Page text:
Poka-yoke

 

Idiot proof

Poka-yoke is a Japanese term that means ‘fail-safing’ or ‘mistake-proofing.’ A poka-yoke is any mechanism in a lean manufacturing process that helps an equipment operator avoid (‘yokeru’) mistakes (‘poka’).

Its purpose is to eliminate product defects by preventing, correcting, or drawing attention to human errors as they occur. The concept was formalized, and the term adopted, by Shigeo Shingo as part of the Toyota Production System. It was originally described as ‘baka-yoke,’ but as this means ‘fool-proofing’ (or ‘idiot-proofing’) the name was changed to the milder poka-yoke. More broadly, the term can refer to any behavior-shaping constraint designed into a process to prevent incorrect operation by the user.

Similarly, a constraint that is part of the product (or service) design is considered DFM (design for manufacturability) or DFX (design for X). A good example of a poka-yoke design is the shape of a cell phone SIM card which can only be inserted in the cell phone in the correct way. Shingo argued that errors are inevitable in any manufacturing process, but that if appropriate poka-yokes are implemented, then mistakes can be caught quickly and prevented from resulting in defects. By eliminating defects at the source, the cost of mistakes within a company is reduced.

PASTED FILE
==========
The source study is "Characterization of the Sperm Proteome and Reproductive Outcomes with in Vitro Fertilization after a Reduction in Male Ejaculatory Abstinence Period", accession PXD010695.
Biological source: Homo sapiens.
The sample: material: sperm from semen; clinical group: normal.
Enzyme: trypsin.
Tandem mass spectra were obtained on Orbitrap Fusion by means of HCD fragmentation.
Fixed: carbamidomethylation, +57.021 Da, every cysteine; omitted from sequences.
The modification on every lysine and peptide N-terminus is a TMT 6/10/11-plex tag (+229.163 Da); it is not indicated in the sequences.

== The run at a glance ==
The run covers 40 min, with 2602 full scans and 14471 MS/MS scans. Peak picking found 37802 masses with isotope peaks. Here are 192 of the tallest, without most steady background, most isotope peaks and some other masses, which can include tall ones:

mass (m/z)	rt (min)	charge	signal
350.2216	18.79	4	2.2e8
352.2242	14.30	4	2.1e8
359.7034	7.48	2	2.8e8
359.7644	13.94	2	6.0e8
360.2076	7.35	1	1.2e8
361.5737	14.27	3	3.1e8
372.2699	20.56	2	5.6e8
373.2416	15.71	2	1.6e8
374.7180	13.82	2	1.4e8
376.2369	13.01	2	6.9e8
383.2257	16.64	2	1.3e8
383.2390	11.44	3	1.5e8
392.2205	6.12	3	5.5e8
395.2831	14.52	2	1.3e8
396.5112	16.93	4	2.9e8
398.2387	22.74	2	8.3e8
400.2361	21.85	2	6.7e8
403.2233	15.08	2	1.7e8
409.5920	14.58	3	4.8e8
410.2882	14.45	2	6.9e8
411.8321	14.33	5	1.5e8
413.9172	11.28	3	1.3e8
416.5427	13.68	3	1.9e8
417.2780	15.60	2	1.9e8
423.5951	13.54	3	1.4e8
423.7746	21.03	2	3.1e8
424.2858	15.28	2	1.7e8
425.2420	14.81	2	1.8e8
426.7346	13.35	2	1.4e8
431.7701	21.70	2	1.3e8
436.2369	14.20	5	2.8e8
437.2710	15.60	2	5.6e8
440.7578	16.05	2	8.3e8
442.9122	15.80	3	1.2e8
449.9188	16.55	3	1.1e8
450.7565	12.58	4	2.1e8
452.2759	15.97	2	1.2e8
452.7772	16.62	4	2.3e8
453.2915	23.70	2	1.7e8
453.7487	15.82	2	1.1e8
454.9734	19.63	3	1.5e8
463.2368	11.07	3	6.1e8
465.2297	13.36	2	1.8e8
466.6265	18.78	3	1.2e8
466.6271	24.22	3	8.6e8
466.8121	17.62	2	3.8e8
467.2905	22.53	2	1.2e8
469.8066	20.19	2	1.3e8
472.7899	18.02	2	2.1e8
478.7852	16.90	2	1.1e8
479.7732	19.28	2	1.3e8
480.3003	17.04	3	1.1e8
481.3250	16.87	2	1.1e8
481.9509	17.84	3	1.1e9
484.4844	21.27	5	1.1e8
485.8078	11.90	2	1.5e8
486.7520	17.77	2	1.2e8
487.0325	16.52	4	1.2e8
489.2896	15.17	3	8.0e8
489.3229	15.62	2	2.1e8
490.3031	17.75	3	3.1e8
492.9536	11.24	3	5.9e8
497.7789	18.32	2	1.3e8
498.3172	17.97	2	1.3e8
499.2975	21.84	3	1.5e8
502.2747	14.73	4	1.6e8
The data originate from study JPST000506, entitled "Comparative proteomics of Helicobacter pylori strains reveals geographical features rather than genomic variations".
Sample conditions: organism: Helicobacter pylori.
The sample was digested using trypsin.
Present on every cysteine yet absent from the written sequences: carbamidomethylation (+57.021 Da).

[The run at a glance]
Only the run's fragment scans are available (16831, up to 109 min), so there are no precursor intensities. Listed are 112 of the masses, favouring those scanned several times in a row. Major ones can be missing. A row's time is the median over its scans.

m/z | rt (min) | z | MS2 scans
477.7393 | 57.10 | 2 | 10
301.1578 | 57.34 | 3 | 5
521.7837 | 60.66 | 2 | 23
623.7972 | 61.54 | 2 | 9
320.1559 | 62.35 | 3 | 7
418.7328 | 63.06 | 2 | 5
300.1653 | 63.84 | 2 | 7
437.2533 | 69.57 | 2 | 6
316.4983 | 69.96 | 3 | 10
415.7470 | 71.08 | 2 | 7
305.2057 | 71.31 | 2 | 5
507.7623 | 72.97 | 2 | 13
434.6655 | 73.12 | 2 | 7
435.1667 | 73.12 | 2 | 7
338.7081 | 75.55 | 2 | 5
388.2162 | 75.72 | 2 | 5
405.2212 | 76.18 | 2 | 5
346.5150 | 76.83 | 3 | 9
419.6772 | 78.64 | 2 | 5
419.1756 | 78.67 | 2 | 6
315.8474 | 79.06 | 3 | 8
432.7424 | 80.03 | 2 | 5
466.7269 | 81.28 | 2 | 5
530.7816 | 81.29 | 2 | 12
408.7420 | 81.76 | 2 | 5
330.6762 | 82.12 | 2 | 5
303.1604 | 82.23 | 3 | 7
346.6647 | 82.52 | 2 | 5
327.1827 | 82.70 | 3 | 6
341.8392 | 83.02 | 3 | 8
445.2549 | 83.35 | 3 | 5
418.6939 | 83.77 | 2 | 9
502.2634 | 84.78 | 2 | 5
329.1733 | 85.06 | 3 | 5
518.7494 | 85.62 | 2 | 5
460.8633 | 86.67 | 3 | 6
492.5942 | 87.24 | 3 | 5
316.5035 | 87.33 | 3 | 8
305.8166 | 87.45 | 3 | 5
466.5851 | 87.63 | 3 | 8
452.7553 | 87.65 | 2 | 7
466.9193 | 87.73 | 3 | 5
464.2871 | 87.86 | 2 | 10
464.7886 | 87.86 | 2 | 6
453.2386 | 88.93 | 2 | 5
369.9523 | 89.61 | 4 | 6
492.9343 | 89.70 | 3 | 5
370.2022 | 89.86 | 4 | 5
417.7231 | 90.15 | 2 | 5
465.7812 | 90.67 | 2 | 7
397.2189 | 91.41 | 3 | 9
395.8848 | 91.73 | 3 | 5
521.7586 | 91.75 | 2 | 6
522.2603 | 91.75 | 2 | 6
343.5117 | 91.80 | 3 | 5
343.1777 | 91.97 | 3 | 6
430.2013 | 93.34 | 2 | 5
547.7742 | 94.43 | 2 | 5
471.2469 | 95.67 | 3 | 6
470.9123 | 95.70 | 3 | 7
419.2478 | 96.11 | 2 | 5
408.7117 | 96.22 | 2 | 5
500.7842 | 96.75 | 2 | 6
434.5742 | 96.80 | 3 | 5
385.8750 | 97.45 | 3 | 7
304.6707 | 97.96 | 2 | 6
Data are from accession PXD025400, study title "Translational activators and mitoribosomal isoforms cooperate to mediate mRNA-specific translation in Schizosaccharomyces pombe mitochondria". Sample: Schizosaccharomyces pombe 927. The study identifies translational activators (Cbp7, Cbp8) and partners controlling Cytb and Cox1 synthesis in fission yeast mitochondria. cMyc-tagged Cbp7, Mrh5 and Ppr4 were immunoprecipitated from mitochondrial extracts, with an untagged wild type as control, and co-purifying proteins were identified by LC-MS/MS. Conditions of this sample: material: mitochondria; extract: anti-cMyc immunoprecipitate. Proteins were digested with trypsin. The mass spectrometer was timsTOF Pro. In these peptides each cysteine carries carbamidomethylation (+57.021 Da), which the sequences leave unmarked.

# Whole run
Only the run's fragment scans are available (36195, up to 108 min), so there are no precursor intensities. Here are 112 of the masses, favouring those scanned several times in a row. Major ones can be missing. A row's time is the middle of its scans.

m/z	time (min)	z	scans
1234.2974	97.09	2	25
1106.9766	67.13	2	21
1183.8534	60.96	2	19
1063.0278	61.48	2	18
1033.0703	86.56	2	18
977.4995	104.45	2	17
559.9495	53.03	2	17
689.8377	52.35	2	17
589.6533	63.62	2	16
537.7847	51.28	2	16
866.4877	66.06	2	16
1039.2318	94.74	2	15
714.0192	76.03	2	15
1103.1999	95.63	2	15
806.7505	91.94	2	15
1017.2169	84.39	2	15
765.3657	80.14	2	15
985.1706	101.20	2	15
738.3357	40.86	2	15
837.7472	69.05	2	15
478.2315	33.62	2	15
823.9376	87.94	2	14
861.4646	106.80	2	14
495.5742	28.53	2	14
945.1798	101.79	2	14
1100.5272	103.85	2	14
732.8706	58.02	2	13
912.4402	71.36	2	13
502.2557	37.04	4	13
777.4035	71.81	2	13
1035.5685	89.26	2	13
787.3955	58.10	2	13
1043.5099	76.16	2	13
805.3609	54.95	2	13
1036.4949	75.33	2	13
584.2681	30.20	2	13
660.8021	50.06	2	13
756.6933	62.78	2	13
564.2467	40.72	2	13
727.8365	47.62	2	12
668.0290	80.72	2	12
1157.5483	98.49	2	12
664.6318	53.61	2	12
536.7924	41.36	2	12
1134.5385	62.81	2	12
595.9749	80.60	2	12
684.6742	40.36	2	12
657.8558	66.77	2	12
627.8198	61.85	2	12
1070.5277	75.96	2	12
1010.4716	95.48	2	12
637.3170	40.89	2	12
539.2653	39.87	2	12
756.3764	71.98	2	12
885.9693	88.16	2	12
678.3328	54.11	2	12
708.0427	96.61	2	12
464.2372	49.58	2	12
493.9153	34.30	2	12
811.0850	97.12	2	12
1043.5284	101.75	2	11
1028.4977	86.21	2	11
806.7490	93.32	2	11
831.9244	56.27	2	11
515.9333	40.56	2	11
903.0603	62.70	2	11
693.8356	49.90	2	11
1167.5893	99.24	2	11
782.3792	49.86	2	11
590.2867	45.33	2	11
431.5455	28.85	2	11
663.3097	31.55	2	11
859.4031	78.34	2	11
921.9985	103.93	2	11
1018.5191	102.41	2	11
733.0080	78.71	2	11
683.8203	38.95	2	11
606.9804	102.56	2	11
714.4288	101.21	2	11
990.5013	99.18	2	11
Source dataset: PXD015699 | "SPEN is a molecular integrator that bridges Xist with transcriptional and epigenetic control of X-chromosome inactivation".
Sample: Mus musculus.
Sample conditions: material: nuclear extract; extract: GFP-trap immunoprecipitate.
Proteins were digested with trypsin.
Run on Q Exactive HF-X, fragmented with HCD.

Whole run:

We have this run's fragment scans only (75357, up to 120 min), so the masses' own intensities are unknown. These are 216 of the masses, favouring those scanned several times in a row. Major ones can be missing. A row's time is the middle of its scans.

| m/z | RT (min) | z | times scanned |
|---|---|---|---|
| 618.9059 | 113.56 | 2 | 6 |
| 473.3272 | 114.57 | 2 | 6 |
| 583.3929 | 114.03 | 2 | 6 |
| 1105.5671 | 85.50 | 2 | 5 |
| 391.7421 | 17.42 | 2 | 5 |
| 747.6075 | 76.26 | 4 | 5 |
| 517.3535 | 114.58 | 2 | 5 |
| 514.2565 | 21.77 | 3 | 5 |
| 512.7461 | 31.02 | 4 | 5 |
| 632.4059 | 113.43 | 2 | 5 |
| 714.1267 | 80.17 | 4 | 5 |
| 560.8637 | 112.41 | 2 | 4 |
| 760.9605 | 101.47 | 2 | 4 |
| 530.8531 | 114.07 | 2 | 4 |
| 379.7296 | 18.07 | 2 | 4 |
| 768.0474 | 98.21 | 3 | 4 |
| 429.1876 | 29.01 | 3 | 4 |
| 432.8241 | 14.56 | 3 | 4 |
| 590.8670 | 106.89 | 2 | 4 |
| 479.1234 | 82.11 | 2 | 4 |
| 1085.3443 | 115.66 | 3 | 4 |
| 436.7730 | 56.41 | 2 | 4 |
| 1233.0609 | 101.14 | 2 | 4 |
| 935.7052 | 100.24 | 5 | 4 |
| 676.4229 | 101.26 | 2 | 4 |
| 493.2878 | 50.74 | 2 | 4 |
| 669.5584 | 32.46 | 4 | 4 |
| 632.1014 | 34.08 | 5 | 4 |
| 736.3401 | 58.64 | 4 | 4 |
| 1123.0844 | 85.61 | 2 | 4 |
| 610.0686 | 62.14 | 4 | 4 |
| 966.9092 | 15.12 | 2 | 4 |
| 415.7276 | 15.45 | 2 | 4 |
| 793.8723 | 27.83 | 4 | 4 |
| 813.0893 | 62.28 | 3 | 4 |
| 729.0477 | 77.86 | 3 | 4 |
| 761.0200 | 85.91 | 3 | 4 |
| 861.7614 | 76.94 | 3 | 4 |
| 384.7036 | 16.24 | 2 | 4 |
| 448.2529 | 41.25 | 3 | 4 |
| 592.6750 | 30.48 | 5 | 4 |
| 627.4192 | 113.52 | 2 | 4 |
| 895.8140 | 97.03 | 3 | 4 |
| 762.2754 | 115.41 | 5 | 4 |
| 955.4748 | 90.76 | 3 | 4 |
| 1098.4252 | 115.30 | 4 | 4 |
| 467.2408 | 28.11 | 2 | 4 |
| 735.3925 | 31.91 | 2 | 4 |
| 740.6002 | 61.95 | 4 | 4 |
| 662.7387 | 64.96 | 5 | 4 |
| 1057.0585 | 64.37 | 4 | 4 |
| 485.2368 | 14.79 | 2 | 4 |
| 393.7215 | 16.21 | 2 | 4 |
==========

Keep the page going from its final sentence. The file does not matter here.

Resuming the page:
Poka-yoke can be implemented at any step of a manufacturing process where something can go wrong or an error can be made. For example, a jig that holds pieces for processing might be modified to only allow pieces to be held in the correct orientation, or a digital counter might track the number of spot welds on each piece to ensure that the worker executes the correct number of welds.

Shigeo Shingo recognized three types of poka-yoke for detecting and preventing errors in a mass production system: the contact method identifies product defects by testing the product’s shape, size, color, or other physical attributes; the fixed-value (or constant number) method alerts the operator if a certain number of movements are not made; and the motion-step (or sequence) method determines whether the prescribed steps of the process have been followed. Either the operator is alerted when a mistake is about to be made, or the poka-yoke device actually prevents the mistake from being made. In Shingo’s lexicon, the former implementation would be called a warning poka-yoke, while the latter would be referred to as a control poka-yoke.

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